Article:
The tiny red dwarf stars of the Milky Way were mapped for the first time, and as a result it turned out that 7 percent of them are located in the remote reaches of the galaxy.
This information came from the observations of the Hubble Space Telescope, which accidentally discovered 274 dwarfs, observing distant galaxies, and using the density model to estimate their number in the galaxy. Using this data, astronomers suggest the existence of 58 billion red dwarfs in our galaxy, which will take cartographers for many years.
“Astronomers believe that there are so many such stars. This makes them really suitable for creating a map of the galaxy, despite the fact that they are hard to find, ”said the official report, the student of the Leiden Observatory, Isabel Van Weder, one of the researchers. The document was co-authored by Dave Van der Vlugt, also a student.
Students watched the red dwarfs of the M-class, which are located in the same place where new planetary seekers often found planets. The stars are too small to burn hydrogen and dimmer compared to our Sun, which makes it easier to detect faint planets. This study is also important for future map-making missions, in particular for the new Euclidean Space Telescope, which the European Space Agency plans to launch in 2020. Euclid will display the entire sky in infrared light, in which dwarfs are easier to detect.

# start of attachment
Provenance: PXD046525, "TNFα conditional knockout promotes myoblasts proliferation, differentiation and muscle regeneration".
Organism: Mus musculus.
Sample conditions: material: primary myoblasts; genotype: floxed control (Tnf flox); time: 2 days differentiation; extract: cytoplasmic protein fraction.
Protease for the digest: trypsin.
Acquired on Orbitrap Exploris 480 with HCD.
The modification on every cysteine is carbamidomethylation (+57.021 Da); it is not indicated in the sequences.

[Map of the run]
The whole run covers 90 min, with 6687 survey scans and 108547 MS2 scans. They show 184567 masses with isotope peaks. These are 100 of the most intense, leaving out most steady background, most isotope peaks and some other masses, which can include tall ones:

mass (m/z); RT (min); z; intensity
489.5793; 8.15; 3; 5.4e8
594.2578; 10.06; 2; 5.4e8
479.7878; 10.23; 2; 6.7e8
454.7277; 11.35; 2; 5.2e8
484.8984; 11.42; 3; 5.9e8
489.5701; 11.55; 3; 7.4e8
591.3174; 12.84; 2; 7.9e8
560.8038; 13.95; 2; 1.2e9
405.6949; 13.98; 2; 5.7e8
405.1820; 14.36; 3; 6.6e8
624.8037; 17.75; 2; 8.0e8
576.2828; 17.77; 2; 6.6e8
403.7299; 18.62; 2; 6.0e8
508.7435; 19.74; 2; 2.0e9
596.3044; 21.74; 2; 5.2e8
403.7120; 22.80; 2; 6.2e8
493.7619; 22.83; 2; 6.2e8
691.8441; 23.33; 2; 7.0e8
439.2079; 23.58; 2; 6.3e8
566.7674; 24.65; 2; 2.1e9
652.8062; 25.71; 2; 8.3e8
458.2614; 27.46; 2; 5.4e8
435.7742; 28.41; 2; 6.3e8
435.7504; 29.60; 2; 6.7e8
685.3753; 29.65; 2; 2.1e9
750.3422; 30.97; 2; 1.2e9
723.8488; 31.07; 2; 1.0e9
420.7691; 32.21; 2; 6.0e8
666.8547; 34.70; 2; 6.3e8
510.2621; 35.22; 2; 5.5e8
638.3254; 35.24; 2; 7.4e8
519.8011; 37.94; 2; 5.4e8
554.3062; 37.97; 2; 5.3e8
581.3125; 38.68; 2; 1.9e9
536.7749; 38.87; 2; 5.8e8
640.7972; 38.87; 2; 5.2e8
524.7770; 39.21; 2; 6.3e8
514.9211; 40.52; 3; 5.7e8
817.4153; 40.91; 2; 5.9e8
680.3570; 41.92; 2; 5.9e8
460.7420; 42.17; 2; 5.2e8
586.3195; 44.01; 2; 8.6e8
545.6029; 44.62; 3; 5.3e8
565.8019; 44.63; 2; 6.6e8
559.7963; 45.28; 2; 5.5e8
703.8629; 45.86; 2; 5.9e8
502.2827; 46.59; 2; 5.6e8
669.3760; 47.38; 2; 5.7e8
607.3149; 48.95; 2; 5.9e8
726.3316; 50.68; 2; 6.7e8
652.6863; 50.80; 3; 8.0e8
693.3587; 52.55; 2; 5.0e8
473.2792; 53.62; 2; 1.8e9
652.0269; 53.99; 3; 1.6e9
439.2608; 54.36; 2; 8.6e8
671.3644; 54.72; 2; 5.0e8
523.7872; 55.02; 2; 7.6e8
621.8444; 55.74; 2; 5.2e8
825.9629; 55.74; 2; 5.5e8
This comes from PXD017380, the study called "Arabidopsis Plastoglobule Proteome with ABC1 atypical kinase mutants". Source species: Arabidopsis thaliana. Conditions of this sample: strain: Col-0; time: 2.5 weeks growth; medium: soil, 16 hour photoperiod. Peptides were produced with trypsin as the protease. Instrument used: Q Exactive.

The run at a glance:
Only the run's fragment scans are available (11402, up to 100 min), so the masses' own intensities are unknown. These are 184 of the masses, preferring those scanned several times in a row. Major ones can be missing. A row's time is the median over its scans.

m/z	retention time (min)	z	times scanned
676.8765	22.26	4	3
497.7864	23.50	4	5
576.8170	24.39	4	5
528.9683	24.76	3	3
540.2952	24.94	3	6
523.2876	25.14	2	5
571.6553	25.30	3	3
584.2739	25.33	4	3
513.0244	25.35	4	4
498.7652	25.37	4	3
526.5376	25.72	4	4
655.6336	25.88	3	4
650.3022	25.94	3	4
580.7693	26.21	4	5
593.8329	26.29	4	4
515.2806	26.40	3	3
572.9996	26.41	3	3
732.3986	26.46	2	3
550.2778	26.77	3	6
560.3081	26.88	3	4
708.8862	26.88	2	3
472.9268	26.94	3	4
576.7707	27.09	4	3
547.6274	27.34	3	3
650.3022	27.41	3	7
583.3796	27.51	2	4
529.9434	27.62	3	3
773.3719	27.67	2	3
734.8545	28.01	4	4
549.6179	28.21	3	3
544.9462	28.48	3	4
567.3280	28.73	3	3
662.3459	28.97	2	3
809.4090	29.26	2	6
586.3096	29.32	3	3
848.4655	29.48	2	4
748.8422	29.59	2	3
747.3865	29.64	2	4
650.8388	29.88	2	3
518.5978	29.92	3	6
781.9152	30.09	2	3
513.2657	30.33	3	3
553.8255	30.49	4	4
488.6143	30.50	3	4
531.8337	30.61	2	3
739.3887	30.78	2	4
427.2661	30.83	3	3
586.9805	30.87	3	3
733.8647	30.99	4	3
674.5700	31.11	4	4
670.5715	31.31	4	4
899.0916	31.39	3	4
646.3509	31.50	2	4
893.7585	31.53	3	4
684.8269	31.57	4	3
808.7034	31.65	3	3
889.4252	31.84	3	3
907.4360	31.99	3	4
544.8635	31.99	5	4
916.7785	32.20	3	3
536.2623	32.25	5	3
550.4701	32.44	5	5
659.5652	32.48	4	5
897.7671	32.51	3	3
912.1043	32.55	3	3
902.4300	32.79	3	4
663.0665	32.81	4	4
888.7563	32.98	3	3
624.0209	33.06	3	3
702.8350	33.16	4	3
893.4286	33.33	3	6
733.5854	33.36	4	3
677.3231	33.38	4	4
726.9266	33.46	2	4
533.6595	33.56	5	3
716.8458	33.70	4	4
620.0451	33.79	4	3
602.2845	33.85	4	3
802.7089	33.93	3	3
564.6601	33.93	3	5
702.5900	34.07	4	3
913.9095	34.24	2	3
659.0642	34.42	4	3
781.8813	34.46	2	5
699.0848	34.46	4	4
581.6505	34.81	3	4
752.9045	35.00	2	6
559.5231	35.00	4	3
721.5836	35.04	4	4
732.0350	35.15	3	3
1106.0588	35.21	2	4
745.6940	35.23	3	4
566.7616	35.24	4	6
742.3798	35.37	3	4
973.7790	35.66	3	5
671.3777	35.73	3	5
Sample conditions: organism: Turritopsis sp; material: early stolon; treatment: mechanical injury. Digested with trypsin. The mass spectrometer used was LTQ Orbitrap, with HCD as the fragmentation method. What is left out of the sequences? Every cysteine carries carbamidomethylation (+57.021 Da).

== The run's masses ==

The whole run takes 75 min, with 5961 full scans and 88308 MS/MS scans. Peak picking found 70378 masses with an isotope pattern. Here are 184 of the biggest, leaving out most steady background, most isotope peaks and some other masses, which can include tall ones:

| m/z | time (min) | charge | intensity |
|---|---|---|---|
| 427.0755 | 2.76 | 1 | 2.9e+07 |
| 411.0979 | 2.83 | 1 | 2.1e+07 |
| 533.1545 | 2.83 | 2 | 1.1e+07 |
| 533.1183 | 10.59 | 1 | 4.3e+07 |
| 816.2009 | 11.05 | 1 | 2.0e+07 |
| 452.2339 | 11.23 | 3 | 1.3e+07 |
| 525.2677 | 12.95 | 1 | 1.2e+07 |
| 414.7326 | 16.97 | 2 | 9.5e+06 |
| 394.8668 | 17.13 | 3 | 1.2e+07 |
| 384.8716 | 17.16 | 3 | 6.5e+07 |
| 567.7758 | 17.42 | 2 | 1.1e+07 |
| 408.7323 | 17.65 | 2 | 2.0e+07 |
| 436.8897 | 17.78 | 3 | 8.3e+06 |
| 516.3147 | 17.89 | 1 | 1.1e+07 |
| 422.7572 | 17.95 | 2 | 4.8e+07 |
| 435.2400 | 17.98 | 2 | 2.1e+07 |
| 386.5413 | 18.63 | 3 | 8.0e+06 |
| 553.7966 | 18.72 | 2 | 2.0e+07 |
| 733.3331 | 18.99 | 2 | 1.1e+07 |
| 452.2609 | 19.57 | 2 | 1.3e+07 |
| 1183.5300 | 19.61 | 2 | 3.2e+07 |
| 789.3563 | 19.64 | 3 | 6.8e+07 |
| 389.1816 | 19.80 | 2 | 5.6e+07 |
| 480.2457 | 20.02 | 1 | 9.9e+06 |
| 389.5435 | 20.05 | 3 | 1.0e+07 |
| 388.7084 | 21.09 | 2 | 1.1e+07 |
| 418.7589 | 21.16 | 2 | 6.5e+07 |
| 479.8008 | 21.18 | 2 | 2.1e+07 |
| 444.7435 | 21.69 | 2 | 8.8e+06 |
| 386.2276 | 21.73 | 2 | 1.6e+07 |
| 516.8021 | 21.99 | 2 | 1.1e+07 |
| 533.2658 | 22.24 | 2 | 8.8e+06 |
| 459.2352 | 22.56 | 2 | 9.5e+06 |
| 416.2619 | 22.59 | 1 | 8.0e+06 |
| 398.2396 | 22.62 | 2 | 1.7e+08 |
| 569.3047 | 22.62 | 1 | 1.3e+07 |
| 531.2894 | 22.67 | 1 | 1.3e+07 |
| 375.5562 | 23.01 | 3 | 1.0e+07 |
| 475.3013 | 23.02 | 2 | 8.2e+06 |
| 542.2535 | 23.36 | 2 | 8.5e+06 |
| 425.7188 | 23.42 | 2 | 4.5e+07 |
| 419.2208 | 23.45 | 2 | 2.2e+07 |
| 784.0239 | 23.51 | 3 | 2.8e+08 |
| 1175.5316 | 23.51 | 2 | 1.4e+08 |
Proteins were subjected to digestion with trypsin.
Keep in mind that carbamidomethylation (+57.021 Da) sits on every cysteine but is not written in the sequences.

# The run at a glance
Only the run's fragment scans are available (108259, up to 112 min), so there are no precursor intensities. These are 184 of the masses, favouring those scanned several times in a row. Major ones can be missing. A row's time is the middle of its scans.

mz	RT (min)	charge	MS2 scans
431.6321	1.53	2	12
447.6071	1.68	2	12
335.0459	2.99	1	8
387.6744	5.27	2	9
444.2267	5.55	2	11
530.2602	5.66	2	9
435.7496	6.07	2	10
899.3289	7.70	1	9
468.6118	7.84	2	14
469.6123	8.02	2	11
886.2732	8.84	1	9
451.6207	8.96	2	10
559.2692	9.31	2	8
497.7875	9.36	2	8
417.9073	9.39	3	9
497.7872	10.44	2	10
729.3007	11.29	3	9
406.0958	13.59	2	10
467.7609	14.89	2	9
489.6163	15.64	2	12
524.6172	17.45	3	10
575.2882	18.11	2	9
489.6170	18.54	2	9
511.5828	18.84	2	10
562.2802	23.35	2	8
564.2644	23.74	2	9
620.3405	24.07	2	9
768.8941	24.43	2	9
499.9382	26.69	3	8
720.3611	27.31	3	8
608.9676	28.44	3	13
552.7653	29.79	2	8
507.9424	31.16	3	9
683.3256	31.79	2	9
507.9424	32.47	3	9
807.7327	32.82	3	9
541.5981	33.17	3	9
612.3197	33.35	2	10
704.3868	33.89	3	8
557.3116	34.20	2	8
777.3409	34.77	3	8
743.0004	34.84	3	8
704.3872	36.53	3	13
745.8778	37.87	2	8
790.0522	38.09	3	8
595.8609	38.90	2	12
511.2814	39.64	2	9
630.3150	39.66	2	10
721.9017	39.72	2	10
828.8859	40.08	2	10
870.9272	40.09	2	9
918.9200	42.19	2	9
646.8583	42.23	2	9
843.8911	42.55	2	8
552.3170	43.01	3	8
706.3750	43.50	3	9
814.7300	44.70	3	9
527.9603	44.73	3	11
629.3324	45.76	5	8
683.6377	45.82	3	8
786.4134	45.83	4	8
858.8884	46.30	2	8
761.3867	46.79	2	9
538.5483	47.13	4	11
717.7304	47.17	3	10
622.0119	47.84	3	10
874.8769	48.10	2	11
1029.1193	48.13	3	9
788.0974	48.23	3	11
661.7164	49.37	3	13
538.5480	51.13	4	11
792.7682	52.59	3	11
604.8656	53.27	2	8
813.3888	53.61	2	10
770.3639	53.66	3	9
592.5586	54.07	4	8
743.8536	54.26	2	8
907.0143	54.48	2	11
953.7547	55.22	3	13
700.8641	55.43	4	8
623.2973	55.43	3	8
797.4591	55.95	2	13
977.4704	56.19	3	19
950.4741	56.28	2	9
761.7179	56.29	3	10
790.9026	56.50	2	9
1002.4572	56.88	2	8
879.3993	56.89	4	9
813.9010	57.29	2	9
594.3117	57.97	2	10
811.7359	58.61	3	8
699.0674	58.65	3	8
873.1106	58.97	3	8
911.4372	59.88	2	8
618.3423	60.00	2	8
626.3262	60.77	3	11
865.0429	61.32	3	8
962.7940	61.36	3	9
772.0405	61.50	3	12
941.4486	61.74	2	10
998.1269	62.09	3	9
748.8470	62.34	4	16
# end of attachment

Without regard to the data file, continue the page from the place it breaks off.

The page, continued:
“With the help of our research, astronomers can now better understand whether they are dealing with a distant galaxy or a star in our galaxy,” said Van Vleder.
Students used three models to determine disk density and Milky Way halo (together and separately). Using the Monte Carlo static modeling method, students determined which model to determine density is best for. It turned out that the one that includes the disk and the halo of our galaxy is better.
The study was published in the Monthly Notes of the Astronomical Society, and also includes the complicity of Leiden astronomers Benne Holverd, Matthew Kenworthy and Richard Bowens.